|First Impression of the New Caso Fx-CG10|
Message #1 Posted by Namir on 12 Dec 2010, 1:44 p.m.
Two weeks ago, I received the new Casio Fc-CG10 color graphics calculator. This machine enhances on previous models, the Casio fx-9860G and the Casio fx-9860GII. The main enhancement, as the brief model name may hint at, is the addition of colors. This new features allows you to plot graphs in colors and even list data by varying the color of each list of columnar data.
Like its predecessors, the CG10 uses an menu of icons and each icon leads to a multilevel set of menus. The Exit button serves to go up one level and you get used using the Exit key very quickly.
The calculator supports lists and matrices. You can have up to 26 numbered lists (1 to 26). Also you can store up to six sets of lists internally. The CG10 supports up to 26 matrices, named A to Z.
From programming aspect, the CG10 supports programs only. You can have a program call another as a subroutine. There are no parameters. The single-letter variables, 26 lists, and 26 matrices are accessible to all programs. So the programming model kind of resembles programming in GW-BASIC minus the line numbers. The CG10 supports For-Next loops, While loops, Do-While loops, IF-ELSE-THEN constructs, GOTO and labels, and also the ISZ and DSZ statements. The ISZ and DSZ statements will skip the next statement if the targeted counter (a variable) is zero. In addition to numeric variables, the CG10 programming commands also support a descent set of string operations.
I wrote a few programs to solve for the root of an equation, calculate the square root using Newton's method, and perform multiple linear regression. Emulating functions by calling subroutines was basically programming with a global-only scope of data. You have to choose your variables carefully. The CG10 supports user prompt input and display output statements. The regression program exercised common matrix operations line transpose, invert, and multiply. As I worked with that program I realized it was easier to separately enter the matrices using the matrix editor and then run the program (especially for the sake of debugging and learning how to navigate with the CG10 commands). As I dug into the list of CG10 commands I was able to edit the regression program and make it run smoother and make it easier to use.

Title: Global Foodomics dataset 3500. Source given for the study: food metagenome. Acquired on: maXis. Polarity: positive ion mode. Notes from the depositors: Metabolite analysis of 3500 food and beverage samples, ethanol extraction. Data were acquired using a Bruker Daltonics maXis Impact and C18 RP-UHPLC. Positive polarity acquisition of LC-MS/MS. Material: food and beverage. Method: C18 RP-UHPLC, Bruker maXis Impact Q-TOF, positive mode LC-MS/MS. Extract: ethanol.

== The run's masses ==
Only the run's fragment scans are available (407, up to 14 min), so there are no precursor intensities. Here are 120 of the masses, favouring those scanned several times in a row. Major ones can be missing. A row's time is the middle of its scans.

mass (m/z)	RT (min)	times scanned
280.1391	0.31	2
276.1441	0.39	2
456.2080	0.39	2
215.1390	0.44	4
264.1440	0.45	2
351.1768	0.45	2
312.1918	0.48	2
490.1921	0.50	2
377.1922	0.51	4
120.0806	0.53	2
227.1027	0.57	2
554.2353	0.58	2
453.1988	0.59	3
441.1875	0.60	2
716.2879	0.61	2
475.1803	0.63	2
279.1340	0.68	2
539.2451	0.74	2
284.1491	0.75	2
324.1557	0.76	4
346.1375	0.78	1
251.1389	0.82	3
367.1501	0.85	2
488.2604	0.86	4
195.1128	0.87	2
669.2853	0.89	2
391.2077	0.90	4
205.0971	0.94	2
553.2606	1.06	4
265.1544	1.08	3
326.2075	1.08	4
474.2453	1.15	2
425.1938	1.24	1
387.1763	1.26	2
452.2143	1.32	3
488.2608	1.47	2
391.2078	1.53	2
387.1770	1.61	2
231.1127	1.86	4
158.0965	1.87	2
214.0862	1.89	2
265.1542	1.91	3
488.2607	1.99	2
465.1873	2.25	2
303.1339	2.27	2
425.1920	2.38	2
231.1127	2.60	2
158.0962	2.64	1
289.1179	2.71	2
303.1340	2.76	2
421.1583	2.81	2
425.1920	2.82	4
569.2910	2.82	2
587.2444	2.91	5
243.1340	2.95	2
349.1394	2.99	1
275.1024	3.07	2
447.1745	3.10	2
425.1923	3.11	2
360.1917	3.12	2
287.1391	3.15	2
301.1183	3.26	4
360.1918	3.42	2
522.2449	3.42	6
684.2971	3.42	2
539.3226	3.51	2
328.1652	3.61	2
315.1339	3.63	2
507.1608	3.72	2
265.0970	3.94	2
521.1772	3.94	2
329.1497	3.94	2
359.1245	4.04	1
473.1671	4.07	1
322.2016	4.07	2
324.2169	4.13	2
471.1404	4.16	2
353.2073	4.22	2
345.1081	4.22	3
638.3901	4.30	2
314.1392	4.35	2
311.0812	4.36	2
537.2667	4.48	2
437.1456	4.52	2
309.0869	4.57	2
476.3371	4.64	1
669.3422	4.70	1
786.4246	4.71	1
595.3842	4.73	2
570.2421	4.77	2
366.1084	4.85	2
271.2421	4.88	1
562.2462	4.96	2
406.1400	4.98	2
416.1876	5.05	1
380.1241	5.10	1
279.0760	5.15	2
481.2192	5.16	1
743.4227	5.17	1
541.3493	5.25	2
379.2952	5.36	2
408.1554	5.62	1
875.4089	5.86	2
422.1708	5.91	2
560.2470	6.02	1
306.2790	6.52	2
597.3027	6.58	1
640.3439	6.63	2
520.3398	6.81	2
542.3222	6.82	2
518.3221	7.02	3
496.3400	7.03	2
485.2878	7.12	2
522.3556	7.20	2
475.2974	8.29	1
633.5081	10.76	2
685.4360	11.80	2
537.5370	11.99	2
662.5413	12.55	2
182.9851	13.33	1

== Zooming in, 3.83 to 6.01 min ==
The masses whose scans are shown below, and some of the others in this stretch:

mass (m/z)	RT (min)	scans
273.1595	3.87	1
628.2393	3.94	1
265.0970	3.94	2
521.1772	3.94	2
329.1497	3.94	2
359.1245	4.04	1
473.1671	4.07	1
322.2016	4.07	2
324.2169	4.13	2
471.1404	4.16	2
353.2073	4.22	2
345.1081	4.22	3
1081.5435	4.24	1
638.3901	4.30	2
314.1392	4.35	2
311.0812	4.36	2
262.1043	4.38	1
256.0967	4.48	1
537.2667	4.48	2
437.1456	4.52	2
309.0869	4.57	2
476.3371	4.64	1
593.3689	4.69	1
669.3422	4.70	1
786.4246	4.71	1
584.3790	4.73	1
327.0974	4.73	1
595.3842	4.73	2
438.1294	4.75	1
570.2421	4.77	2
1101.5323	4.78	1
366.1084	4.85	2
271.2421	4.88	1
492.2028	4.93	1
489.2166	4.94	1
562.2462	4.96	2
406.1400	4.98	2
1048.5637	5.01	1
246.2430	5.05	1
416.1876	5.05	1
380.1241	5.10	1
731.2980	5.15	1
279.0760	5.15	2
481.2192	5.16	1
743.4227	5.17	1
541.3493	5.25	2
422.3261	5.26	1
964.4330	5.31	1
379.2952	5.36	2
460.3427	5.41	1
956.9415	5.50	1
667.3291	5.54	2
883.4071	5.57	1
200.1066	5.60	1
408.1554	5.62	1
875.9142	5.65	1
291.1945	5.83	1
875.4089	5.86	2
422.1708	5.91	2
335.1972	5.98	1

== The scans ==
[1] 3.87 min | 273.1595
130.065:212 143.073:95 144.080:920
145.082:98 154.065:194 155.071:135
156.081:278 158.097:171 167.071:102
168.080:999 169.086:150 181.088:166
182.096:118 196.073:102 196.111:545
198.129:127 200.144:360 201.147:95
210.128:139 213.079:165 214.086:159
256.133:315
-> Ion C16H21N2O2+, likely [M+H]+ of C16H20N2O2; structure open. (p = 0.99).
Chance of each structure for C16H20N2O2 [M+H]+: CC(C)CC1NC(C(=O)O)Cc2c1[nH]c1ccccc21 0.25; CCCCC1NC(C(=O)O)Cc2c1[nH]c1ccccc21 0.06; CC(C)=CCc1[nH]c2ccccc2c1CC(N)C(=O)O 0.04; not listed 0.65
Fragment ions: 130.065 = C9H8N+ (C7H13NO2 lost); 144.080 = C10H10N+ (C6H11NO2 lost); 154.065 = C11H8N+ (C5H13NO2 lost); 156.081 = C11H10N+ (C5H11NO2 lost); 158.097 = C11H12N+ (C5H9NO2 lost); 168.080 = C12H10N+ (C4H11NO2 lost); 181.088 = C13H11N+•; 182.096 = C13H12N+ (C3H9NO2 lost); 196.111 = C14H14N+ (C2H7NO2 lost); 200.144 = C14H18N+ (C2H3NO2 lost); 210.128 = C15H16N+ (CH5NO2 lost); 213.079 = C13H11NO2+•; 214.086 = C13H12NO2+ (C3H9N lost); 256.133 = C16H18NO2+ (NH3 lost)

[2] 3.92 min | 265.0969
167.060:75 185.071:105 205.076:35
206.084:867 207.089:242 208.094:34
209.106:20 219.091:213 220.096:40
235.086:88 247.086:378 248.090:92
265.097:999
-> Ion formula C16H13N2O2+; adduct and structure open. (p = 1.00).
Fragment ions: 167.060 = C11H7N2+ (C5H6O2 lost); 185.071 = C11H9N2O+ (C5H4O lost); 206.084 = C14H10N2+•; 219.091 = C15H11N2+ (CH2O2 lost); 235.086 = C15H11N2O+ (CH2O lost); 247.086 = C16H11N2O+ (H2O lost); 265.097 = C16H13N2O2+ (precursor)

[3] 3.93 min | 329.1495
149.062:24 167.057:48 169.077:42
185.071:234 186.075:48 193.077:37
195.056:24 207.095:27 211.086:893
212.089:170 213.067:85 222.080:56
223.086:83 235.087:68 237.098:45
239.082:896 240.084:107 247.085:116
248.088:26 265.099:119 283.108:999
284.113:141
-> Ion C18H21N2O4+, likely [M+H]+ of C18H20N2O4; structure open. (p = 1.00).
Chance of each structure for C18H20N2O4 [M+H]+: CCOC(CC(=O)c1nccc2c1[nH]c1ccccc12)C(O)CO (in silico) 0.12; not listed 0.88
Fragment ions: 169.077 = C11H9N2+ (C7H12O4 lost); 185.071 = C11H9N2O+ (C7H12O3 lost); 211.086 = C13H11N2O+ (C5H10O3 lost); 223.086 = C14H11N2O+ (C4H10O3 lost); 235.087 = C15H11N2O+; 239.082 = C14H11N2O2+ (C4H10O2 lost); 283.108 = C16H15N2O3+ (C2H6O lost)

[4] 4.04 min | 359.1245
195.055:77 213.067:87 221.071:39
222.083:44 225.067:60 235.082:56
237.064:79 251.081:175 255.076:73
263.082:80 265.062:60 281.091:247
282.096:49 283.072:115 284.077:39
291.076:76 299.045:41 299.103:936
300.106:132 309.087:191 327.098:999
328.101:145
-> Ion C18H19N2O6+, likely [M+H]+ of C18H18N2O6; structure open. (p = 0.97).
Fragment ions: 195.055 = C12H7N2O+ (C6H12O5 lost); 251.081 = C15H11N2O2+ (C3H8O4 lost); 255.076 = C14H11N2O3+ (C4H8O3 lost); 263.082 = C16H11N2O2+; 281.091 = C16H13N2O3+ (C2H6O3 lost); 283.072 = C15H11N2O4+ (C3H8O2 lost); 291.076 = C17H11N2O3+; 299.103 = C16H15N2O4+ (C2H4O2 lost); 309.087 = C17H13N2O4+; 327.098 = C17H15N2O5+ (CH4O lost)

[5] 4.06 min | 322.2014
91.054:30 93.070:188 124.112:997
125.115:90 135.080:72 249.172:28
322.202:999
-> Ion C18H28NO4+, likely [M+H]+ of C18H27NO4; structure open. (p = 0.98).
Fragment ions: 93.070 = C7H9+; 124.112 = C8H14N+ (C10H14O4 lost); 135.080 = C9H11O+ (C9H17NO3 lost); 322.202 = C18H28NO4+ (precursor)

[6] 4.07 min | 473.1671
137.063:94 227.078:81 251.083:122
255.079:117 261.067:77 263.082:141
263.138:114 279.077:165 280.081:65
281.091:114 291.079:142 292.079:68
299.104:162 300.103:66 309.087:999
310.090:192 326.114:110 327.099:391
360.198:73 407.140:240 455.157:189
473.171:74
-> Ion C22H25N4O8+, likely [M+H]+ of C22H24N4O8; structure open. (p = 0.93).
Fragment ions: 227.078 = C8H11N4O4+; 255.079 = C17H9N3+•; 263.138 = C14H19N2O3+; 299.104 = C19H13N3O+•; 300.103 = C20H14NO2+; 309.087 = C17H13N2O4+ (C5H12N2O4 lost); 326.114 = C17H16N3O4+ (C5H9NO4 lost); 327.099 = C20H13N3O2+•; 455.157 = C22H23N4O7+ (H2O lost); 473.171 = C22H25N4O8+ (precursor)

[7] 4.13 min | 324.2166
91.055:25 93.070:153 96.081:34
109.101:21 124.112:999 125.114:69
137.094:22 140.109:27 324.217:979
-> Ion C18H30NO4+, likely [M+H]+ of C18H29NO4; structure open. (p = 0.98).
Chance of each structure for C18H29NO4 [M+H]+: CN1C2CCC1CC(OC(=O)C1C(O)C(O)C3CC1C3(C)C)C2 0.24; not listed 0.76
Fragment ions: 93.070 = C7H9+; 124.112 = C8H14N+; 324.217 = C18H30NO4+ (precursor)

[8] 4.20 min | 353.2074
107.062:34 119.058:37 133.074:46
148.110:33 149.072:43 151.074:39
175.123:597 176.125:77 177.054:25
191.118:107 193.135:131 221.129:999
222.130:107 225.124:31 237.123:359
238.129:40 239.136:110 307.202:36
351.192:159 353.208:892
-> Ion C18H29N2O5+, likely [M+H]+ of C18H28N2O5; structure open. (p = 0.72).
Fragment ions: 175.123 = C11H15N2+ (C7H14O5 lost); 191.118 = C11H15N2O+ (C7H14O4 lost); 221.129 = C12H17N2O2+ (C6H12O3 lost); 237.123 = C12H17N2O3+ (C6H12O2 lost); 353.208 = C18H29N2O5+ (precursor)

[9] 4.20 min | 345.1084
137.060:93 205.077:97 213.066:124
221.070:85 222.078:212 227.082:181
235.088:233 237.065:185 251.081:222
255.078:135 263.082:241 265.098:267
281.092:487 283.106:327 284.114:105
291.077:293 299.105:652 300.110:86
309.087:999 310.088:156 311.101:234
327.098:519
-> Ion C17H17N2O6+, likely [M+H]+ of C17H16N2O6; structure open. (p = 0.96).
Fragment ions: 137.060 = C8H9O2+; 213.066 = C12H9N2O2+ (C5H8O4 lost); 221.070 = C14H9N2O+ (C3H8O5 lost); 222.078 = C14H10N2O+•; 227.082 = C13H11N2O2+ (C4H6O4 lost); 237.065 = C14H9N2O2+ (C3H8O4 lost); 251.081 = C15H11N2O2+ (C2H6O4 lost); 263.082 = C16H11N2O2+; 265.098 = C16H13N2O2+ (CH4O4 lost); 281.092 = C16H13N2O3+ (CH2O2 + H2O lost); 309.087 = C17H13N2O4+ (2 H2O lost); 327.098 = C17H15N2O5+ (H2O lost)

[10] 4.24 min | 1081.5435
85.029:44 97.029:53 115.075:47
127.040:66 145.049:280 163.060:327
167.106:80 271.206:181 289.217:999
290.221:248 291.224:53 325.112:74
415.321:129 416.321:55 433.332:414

The CG10 aalso supports spreadsheets that accepts numeric input or use formulas to calculate the contents of a cell.
The Csaio Fx-CG10 calculator comes with a CD. You can load the Screen Receiver program. When you plug in the USB cable into the calculator and PC, you get a menu giving you options for how to proceed. I used the USB option to have the laptop view the Casio as a drive. This allows me to browse through the different folders and see the various data, graphics, and program files. You can backup these files into your PC. I was able to copy a CSV (Comma-Separated Values) file from the PC into the CG10 and then read that file as a set of list and also as a single matrix. This means that you can start with data in Excel, save the data as a CSV file, and then read it into the Casio. Using the lists you can then perform single or double variable statistics and regression (you can do linear and polynomial regression, sinusoidal, and other types of regressions).
If you choose the screen receiver option while connected to the PC and while running the Screen Receiver software on the PC, then the PC will echo the screen that appears on the CG10. You can then capture screen to your heart's contents. The software does other things, but I only focused on screen capture in my brief overview of the CG10.
Overall the Casio FX-CG10 is a nice machine with nice computing power. The programming features are OK--not too bad and not spectacular. The ability to connect to a PC and swap data is nice (and is also supported by programmable commands!).